We All Compare Ourselves to Other People
We do this even when the comparisons aren’t meaningful. Even when they make us unhappy. Even when they don’t actually make us better, smarter, or more productive human beings.
So why do we compare ourselves to other people?
Is there any benefit to seeing how we stack up against others?
We’re designed to understand ourselves. This capacity for self-reflection is one of the defining characteristics of our species.
And since we live in a world populated by other life forms that look and behave a lot like us, that something else becomes someone else — other people.
Which is why you’ll compare yourself to a model on the cover of Vogue or the ripped guy in your bootcamp class, rather than your internal standard of beauty or a textbook on human physiology.
When nonsocial concepts aren’t available or compelling enough for comparison — and, spoiler alert, they’re usually not — we’ll start to see how we stack up against other people.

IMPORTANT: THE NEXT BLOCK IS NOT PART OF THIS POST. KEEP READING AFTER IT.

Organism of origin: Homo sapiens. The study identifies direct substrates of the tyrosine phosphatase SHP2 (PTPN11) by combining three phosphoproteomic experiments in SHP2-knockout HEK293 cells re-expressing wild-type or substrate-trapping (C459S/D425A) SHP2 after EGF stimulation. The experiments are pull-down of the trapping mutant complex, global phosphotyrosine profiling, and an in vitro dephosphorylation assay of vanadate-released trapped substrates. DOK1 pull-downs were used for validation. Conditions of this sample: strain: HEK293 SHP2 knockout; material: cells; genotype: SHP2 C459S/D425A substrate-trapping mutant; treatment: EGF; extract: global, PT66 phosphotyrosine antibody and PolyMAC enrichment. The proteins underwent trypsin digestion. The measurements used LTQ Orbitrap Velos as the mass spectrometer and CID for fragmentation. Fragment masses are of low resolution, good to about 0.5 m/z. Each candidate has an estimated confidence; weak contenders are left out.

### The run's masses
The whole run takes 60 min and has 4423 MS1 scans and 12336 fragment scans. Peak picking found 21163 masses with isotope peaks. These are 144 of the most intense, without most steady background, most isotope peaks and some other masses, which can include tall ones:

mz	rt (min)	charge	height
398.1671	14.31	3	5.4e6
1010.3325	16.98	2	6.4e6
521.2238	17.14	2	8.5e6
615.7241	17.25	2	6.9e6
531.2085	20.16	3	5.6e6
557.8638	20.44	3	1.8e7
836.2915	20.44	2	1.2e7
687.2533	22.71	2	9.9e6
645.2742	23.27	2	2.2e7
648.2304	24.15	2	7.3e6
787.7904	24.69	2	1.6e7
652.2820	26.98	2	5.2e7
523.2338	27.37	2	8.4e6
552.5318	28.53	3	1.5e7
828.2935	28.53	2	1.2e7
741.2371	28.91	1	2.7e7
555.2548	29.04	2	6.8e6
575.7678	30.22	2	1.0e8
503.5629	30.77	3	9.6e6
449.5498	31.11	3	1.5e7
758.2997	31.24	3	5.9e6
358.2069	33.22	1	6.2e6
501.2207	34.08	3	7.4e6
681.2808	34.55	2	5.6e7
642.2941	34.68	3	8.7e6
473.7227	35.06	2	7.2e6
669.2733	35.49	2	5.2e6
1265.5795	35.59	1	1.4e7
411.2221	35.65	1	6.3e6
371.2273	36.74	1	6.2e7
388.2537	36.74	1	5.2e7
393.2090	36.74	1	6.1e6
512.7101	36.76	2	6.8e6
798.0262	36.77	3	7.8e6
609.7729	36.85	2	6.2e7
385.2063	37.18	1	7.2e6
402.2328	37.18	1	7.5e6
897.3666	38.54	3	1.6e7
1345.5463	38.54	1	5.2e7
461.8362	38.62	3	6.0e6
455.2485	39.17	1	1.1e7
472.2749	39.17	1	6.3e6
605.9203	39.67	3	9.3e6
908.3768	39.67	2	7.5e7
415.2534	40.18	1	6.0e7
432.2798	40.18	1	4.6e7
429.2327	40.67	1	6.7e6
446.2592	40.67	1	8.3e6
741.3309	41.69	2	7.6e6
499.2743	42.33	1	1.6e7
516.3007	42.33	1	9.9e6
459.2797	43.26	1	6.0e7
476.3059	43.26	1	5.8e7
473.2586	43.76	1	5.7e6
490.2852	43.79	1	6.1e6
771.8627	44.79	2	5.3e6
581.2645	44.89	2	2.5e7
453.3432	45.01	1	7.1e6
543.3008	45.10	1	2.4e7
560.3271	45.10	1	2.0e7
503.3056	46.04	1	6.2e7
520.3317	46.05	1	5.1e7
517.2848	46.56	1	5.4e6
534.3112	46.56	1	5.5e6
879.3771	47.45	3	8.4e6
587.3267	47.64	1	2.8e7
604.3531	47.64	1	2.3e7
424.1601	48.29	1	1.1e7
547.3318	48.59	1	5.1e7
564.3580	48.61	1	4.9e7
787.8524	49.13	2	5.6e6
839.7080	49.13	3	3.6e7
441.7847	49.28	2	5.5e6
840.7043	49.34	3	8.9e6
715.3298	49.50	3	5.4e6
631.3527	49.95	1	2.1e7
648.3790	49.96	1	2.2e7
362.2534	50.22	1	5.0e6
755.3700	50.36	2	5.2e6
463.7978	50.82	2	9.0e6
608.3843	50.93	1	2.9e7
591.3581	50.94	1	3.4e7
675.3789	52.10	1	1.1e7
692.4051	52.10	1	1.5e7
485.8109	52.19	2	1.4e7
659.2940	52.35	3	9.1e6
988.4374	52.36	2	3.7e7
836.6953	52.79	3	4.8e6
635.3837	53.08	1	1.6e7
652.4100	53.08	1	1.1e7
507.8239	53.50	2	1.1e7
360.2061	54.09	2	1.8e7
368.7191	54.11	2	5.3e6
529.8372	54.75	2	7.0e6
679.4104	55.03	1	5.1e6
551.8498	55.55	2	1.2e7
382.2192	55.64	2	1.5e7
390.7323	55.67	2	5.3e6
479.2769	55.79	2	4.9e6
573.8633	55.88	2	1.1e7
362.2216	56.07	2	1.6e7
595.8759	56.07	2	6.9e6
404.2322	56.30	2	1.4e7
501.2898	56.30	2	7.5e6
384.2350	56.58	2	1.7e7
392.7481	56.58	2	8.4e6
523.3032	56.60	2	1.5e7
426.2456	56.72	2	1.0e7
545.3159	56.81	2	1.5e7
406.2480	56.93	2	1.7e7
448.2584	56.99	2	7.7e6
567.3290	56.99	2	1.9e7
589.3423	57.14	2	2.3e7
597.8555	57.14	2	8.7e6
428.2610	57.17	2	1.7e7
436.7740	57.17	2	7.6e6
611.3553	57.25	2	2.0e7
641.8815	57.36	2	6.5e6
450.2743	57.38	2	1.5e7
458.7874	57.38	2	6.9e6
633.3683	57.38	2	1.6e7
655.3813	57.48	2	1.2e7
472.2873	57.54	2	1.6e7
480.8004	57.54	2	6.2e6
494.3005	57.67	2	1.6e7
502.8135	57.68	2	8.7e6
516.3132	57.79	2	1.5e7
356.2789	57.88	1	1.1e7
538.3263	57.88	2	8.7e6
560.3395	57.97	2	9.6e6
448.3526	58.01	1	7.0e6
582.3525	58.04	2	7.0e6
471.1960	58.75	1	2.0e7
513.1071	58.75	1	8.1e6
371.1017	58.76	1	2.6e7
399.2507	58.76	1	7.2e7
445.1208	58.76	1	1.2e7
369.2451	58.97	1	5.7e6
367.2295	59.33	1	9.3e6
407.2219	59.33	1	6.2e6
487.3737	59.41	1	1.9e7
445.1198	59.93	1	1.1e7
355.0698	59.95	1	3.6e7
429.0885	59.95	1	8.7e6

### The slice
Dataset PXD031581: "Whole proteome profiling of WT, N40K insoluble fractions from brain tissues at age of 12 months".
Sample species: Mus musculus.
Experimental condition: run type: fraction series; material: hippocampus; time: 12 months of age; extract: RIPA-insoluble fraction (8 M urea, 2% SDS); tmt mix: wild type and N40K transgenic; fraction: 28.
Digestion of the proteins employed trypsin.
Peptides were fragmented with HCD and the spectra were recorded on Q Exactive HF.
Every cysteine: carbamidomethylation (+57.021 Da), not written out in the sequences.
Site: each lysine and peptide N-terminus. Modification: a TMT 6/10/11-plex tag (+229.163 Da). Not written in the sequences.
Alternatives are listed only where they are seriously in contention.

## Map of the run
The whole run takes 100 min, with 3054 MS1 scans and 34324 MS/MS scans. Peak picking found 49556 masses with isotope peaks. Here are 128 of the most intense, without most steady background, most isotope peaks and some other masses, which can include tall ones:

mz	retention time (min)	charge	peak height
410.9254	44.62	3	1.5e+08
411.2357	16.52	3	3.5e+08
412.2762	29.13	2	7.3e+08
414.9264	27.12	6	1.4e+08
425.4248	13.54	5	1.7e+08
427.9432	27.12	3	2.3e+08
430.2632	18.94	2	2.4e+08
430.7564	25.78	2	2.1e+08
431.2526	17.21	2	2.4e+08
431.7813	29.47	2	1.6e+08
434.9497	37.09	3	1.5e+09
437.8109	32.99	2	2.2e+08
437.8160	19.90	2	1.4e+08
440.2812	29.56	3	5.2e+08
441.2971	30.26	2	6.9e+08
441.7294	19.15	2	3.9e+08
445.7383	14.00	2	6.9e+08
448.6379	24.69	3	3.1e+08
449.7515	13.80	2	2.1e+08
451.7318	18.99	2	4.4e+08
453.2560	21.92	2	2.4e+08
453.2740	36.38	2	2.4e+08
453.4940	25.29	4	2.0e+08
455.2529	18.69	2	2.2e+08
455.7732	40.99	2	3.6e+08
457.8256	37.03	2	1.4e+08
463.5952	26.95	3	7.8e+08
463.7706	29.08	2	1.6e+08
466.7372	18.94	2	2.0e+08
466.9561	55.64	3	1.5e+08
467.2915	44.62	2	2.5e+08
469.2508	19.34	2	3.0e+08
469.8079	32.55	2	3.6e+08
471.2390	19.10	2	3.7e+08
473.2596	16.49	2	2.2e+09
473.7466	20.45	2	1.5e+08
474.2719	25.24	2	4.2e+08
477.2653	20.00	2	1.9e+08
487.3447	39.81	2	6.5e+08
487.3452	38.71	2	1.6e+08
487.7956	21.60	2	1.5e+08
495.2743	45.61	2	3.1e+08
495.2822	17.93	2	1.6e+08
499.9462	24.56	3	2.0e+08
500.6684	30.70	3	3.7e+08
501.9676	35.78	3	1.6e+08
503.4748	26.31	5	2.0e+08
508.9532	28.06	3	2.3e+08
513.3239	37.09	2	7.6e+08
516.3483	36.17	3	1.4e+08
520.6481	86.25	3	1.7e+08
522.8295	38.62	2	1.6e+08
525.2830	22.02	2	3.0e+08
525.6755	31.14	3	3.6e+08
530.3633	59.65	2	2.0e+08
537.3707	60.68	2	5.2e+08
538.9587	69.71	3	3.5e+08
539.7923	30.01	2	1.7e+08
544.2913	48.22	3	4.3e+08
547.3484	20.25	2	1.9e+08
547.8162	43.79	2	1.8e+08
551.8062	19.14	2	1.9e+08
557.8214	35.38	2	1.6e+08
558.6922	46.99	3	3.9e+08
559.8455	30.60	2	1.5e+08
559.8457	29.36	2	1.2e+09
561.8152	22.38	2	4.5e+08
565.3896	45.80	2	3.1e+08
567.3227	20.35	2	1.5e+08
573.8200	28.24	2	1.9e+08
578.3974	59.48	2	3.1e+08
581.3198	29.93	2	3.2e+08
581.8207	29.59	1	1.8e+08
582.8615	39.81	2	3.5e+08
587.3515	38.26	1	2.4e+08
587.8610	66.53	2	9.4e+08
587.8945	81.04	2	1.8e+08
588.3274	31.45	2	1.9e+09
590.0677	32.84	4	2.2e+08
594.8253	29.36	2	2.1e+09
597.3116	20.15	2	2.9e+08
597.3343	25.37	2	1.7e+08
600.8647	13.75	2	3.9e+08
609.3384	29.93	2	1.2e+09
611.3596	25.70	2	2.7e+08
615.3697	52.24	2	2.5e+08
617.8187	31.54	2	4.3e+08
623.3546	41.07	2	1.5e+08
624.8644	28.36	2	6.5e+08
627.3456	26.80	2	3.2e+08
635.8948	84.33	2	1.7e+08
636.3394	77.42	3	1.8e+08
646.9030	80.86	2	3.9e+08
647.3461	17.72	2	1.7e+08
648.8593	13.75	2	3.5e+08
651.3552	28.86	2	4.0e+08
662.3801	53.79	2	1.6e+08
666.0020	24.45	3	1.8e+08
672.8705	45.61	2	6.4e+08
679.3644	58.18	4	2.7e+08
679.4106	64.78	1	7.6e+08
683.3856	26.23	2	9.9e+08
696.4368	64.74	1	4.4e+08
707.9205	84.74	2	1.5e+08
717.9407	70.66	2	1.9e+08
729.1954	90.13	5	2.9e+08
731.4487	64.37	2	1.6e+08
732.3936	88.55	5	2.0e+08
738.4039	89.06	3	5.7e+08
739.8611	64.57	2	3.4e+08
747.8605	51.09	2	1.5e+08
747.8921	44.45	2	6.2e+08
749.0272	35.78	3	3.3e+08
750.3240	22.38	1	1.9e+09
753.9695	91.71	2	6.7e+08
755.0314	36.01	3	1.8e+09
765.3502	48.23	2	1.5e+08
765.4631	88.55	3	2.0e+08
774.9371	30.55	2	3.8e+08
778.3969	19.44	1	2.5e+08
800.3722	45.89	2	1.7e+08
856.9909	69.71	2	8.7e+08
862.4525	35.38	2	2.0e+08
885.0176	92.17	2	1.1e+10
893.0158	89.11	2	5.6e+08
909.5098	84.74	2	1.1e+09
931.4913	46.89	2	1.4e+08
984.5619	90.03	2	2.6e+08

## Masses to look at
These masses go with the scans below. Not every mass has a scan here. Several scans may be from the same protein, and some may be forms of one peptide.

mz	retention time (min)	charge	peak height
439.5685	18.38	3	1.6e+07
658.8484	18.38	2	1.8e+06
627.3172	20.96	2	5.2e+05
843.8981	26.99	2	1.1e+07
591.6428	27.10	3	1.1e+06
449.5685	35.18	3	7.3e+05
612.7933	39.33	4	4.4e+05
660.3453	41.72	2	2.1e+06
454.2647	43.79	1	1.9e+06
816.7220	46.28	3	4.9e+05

This peculiar drive was first explored seriously by a social psychologist named Leon Festinger in 1954.
Festinger basically said that people evaluate their opinions and abilities by comparing themselves to other people for two reasons:
First, to reduce uncertainty in the areas in which they’re comparing themselves.
And second, to learn how to define themselves.
He called this concept social comparison theory, and it’s one of the biggest contributions to the field of social psychology.
What Festinger really nailed was that human beings can’t actually define themselves intrinsically or independently. They can only define themselves in relation to someone else. When it comes to the big questions of Identity and Self and Who Am I?, we need to look at other people.
But he actually went a bit further than that, and that’s where things really get interesting.
For one thing, Festinger pointed out that the tendency to compare ourselves to another person decreases as the difference between our opinion or ability and the other person’s increases.
In other words, the more similar we are to another person in some way we think is important, the more we tend to compare ourselves to that person. - 43 minutes ago